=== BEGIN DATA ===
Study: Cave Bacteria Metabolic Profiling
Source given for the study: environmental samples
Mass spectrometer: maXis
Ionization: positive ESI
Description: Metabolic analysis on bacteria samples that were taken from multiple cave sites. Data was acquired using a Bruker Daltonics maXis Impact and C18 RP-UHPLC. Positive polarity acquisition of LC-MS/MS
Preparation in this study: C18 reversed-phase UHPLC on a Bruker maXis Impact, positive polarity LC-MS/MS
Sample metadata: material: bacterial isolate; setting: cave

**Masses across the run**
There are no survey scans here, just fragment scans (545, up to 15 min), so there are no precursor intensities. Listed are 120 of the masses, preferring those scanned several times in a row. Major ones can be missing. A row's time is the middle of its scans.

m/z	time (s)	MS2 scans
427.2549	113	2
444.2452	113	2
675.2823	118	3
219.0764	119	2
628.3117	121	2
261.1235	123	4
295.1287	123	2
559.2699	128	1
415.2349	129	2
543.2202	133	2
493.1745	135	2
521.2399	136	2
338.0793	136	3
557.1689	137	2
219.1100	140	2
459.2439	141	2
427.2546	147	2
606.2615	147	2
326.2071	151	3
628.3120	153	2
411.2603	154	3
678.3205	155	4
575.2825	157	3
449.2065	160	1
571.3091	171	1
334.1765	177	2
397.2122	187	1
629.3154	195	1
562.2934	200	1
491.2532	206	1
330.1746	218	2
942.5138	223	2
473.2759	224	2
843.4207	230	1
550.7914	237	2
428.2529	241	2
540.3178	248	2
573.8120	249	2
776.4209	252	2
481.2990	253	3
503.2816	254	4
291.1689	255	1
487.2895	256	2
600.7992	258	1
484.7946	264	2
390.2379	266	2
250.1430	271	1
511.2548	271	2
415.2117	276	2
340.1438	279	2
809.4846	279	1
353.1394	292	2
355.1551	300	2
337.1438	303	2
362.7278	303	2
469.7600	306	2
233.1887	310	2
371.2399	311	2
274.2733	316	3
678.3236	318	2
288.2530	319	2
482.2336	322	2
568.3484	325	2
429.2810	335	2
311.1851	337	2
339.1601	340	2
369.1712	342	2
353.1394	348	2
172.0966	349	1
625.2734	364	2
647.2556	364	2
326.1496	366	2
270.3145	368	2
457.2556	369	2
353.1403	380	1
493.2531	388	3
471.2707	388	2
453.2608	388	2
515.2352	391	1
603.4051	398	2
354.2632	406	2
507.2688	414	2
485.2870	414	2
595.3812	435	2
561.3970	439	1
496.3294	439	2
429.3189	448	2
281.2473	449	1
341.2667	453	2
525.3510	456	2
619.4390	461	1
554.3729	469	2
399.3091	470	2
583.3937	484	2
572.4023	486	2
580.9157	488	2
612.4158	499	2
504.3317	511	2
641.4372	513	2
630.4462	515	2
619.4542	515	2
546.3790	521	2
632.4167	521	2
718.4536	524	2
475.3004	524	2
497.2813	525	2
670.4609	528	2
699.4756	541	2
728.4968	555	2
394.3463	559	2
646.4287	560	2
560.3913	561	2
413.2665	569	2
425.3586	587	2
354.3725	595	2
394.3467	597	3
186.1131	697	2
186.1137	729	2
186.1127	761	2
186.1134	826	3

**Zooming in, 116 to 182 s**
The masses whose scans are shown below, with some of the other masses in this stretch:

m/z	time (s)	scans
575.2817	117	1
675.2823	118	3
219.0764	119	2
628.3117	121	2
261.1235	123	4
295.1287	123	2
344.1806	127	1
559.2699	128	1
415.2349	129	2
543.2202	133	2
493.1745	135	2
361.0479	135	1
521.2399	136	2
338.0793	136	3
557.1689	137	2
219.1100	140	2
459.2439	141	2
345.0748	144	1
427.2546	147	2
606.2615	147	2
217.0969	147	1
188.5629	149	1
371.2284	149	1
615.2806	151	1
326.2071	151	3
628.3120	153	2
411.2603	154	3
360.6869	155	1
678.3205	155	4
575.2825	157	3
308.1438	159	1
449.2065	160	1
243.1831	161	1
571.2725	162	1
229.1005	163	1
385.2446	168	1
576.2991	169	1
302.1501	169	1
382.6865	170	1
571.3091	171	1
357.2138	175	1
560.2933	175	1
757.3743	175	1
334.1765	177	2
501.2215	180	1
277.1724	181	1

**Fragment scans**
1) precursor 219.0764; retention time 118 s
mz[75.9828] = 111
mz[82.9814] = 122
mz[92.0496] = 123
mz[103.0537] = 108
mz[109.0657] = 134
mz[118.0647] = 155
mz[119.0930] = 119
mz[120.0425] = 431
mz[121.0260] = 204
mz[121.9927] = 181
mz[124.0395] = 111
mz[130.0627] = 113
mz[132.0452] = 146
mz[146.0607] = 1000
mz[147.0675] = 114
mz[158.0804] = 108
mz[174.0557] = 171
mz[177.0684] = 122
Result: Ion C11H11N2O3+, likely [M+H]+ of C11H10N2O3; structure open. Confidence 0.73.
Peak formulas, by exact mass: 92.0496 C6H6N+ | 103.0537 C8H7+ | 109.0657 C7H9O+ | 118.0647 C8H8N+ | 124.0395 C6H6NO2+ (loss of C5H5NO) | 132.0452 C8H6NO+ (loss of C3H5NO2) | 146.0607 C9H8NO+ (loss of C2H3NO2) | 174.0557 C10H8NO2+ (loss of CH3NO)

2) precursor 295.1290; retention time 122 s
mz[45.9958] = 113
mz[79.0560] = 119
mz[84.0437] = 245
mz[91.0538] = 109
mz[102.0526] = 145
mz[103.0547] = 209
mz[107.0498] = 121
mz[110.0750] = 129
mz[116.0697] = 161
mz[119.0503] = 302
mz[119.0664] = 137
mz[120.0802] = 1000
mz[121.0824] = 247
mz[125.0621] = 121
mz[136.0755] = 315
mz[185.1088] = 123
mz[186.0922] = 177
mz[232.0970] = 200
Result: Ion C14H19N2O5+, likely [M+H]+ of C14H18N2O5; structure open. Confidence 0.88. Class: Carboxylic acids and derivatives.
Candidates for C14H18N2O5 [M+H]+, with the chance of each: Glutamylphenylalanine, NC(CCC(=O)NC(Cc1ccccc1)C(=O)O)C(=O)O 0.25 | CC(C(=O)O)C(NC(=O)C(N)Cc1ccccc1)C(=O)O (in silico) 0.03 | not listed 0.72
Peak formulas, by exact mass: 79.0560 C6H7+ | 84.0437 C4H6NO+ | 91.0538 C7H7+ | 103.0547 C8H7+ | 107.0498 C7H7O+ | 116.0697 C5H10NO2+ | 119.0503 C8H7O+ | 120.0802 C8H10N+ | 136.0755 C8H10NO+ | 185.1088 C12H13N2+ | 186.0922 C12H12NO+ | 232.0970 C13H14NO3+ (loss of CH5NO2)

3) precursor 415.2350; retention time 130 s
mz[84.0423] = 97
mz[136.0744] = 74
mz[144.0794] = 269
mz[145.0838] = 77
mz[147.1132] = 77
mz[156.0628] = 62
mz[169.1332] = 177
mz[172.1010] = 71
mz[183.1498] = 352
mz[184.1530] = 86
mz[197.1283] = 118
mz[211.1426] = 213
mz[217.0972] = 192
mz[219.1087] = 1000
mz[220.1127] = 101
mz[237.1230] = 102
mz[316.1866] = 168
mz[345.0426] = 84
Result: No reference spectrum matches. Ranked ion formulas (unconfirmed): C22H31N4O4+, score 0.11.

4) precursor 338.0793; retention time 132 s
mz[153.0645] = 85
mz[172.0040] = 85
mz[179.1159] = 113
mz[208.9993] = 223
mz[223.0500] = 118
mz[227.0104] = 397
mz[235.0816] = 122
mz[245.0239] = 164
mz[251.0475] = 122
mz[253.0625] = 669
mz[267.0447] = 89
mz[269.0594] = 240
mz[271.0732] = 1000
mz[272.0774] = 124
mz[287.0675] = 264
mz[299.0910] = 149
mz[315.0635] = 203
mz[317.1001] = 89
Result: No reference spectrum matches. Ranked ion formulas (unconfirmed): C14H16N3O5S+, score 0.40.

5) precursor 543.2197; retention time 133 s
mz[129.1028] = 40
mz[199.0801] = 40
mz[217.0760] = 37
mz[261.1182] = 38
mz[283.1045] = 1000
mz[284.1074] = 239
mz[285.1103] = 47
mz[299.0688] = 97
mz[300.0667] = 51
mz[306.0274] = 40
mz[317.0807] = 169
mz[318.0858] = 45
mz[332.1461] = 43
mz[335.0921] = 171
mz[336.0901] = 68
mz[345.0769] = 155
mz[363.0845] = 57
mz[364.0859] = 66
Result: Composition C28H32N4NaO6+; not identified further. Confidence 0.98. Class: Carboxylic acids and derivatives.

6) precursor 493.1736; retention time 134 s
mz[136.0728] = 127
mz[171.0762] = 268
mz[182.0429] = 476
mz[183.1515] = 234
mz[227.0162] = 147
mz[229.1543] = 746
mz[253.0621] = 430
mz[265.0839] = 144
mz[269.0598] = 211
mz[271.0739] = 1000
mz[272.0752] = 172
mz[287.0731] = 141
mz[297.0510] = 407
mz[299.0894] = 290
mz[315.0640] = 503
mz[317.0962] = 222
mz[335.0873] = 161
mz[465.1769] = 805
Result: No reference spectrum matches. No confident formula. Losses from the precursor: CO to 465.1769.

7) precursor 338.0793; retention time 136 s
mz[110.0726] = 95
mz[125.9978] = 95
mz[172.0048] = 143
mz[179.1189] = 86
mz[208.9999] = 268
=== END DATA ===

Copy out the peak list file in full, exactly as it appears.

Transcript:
Study: Cave Bacteria Metabolic Profiling
Source given for the study: environmental samples
Mass spectrometer: maXis
Ionization: positive ESI
Description: Metabolic analysis on bacteria samples that were taken from multiple cave sites. Data was acquired using a Bruker Daltonics maXis Impact and C18 RP-UHPLC. Positive polarity acquisition of LC-MS/MS
Preparation in this study: C18 reversed-phase UHPLC on a Bruker maXis Impact, positive polarity LC-MS/MS
Sample metadata: material: bacterial isolate; setting: cave

**Masses across the run**
There are no survey scans here, just fragment scans (545, up to 15 min), so there are no precursor intensities. Listed are 120 of the masses, preferring those scanned several times in a row. Major ones can be missing. A row's time is the middle of its scans.

m/z	time (s)	MS2 scans
427.2549	113	2
444.2452	113	2
675.2823	118	3
219.0764	119	2
628.3117	121	2
261.1235	123	4
295.1287	123	2
559.2699	128	1
415.2349	129	2
543.2202	133	2
493.1745	135	2
521.2399	136	2
338.0793	136	3
557.1689	137	2
219.1100	140	2
459.2439	141	2
427.2546	147	2
606.2615	147	2
326.2071	151	3
628.3120	153	2
411.2603	154	3
678.3205	155	4
575.2825	157	3
449.2065	160	1
571.3091	171	1
334.1765	177	2
397.2122	187	1
629.3154	195	1
562.2934	200	1
491.2532	206	1
330.1746	218	2
942.5138	223	2
473.2759	224	2
843.4207	230	1
550.7914	237	2
428.2529	241	2
540.3178	248	2
573.8120	249	2
776.4209	252	2
481.2990	253	3
503.2816	254	4
291.1689	255	1
487.2895	256	2
600.7992	258	1
484.7946	264	2
390.2379	266	2
250.1430	271	1
511.2548	271	2
415.2117	276	2
340.1438	279	2
809.4846	279	1
353.1394	292	2
355.1551	300	2
337.1438	303	2
362.7278	303	2
469.7600	306	2
233.1887	310	2
371.2399	311	2
274.2733	316	3
678.3236	318	2
288.2530	319	2
482.2336	322	2
568.3484	325	2
429.2810	335	2
311.1851	337	2
339.1601	340	2
369.1712	342	2
353.1394	348	2
172.0966	349	1
625.2734	364	2
647.2556	364	2
326.1496	366	2
270.3145	368	2
457.2556	369	2
353.1403	380	1
493.2531	388	3
471.2707	388	2
453.2608	388	2
515.2352	391	1
603.4051	398	2
354.2632	406	2
507.2688	414	2
485.2870	414	2
595.3812	435	2
561.3970	439	1
496.3294	439	2
429.3189	448	2
281.2473	449	1
341.2667	453	2
525.3510	456	2
619.4390	461	1
554.3729	469	2
399.3091	470	2
583.3937	484	2
572.4023	486	2
580.9157	488	2
612.4158	499	2
504.3317	511	2
641.4372	513	2
630.4462	515	2
619.4542	515	2
546.3790	521	2
632.4167	521	2
718.4536	524	2
475.3004	524	2
497.2813	525	2
670.4609	528	2
699.4756	541	2
728.4968	555	2
394.3463	559	2
646.4287	560	2
560.3913	561	2
413.2665	569	2
425.3586	587	2
354.3725	595	2
394.3467	597	3
186.1131	697	2
186.1137	729	2
186.1127	761	2
186.1134	826	3

**Zooming in, 116 to 182 s**
The masses whose scans are shown below, with some of the other masses in this stretch:

m/z	time (s)	scans
575.2817	117	1
675.2823	118	3
219.0764	119	2
628.3117	121	2
261.1235	123	4
295.1287	123	2
344.1806	127	1
559.2699	128	1
415.2349	129	2
543.2202	133	2
493.1745	135	2
361.0479	135	1
521.2399	136	2
338.0793	136	3
557.1689	137	2
219.1100	140	2
459.2439	141	2
345.0748	144	1
427.2546	147	2
606.2615	147	2
217.0969	147	1
188.5629	149	1
371.2284	149	1
615.2806	151	1
326.2071	151	3
628.3120	153	2
411.2603	154	3
360.6869	155	1
678.3205	155	4
575.2825	157	3
308.1438	159	1
449.2065	160	1
243.1831	161	1
571.2725	162	1
229.1005	163	1
385.2446	168	1
576.2991	169	1
302.1501	169	1
382.6865	170	1
571.3091	171	1
357.2138	175	1
560.2933	175	1
757.3743	175	1
334.1765	177	2
501.2215	180	1
277.1724	181	1

**Fragment scans**
1) precursor 219.0764; retention time 118 s
mz[75.9828] = 111
mz[82.9814] = 122
mz[92.0496] = 123
mz[103.0537] = 108
mz[109.0657] = 134
mz[118.0647] = 155
mz[119.0930] = 119
mz[120.0425] = 431
mz[121.0260] = 204
mz[121.9927] = 181
mz[124.0395] = 111
mz[130.0627] = 113
mz[132.0452] = 146
mz[146.0607] = 1000
mz[147.0675] = 114
mz[158.0804] = 108
mz[174.0557] = 171
mz[177.0684] = 122
Result: Ion C11H11N2O3+, likely [M+H]+ of C11H10N2O3; structure open. Confidence 0.73.
Peak formulas, by exact mass: 92.0496 C6H6N+ | 103.0537 C8H7+ | 109.0657 C7H9O+ | 118.0647 C8H8N+ | 124.0395 C6H6NO2+ (loss of C5H5NO) | 132.0452 C8H6NO+ (loss of C3H5NO2) | 146.0607 C9H8NO+ (loss of C2H3NO2) | 174.0557 C10H8NO2+ (loss of CH3NO)

2) precursor 295.1290; retention time 122 s
mz[45.9958] = 113
mz[79.0560] = 119
mz[84.0437] = 245
mz[91.0538] = 109
mz[102.0526] = 145
mz[103.0547] = 209
mz[107.0498] = 121
mz[110.0750] = 129
mz[116.0697] = 161
mz[119.0503] = 302
mz[119.0664] = 137
mz[120.0802] = 1000
mz[121.0824] = 247
mz[125.0621] = 121
mz[136.0755] = 315
mz[185.1088] = 123
mz[186.0922] = 177
mz[232.0970] = 200
Result: Ion C14H19N2O5+, likely [M+H]+ of C14H18N2O5; structure open. Confidence 0.88. Class: Carboxylic acids and derivatives.
Candidates for C14H18N2O5 [M+H]+, with the chance of each: Glutamylphenylalanine, NC(CCC(=O)NC(Cc1ccccc1)C(=O)O)C(=O)O 0.25 | CC(C(=O)O)C(NC(=O)C(N)Cc1ccccc1)C(=O)O (in silico) 0.03 | not listed 0.72
Peak formulas, by exact mass: 79.0560 C6H7+ | 84.0437 C4H6NO+ | 91.0538 C7H7+ | 103.0547 C8H7+ | 107.0498 C7H7O+ | 116.0697 C5H10NO2+ | 119.0503 C8H7O+ | 120.0802 C8H10N+ | 136.0755 C8H10NO+ | 185.1088 C12H13N2+ | 186.0922 C12H12NO+ | 232.0970 C13H14NO3+ (loss of CH5NO2)

3) precursor 415.2350; retention time 130 s
mz[84.0423] = 97
mz[136.0744] = 74
mz[144.0794] = 269
mz[145.0838] = 77
mz[147.1132] = 77
mz[156.0628] = 62
mz[169.1332] = 177
mz[172.1010] = 71
mz[183.1498] = 352
mz[184.1530] = 86
mz[197.1283] = 118
mz[211.1426] = 213
mz[217.0972] = 192
mz[219.1087] = 1000
mz[220.1127] = 101
mz[237.1230] = 102
mz[316.1866] = 168
mz[345.0426] = 84
Result: No reference spectrum matches. Ranked ion formulas (unconfirmed): C22H31N4O4+, score 0.11.

4) precursor 338.0793; retention time 132 s
mz[153.0645] = 85
mz[172.0040] = 85
mz[179.1159] = 113
mz[208.9993] = 223
mz[223.0500] = 118
mz[227.0104] = 397
mz[235.0816] = 122
mz[245.0239] = 164
mz[251.0475] = 122
mz[253.0625] = 669
mz[267.0447] = 89
mz[269.0594] = 240
mz[271.0732] = 1000
mz[272.0774] = 124
mz[287.0675] = 264
mz[299.0910] = 149
mz[315.0635] = 203
mz[317.1001] = 89
Result: No reference spectrum matches. Ranked ion formulas (unconfirmed): C14H16N3O5S+, score 0.40.

5) precursor 543.2197; retention time 133 s
mz[129.1028] = 40
mz[199.0801] = 40
mz[217.0760] = 37
mz[261.1182] = 38
mz[283.1045] = 1000
mz[284.1074] = 239
mz[285.1103] = 47
mz[299.0688] = 97
mz[300.0667] = 51
mz[306.0274] = 40
mz[317.0807] = 169
mz[318.0858] = 45
mz[332.1461] = 43
mz[335.0921] = 171
mz[336.0901] = 68
mz[345.0769] = 155
mz[363.0845] = 57
mz[364.0859] = 66
Result: Composition C28H32N4NaO6+; not identified further. Confidence 0.98. Class: Carboxylic acids and derivatives.

6) precursor 493.1736; retention time 134 s
mz[136.0728] = 127
mz[171.0762] = 268
mz[182.0429] = 476
mz[183.1515] = 234
mz[227.0162] = 147
mz[229.1543] = 746
mz[253.0621] = 430
mz[265.0839] = 144
mz[269.0598] = 211
mz[271.0739] = 1000
mz[272.0752] = 172
mz[287.0731] = 141
mz[297.0510] = 407
mz[299.0894] = 290
mz[315.0640] = 503
mz[317.0962] = 222
mz[335.0873] = 161
mz[465.1769] = 805
Result: No reference spectrum matches. No confident formula. Losses from the precursor: CO to 465.1769.

7) precursor 338.0793; retention time 136 s
mz[110.0726] = 95
mz[125.9978] = 95
mz[172.0048] = 143
mz[179.1189] = 86
mz[208.9999] = 268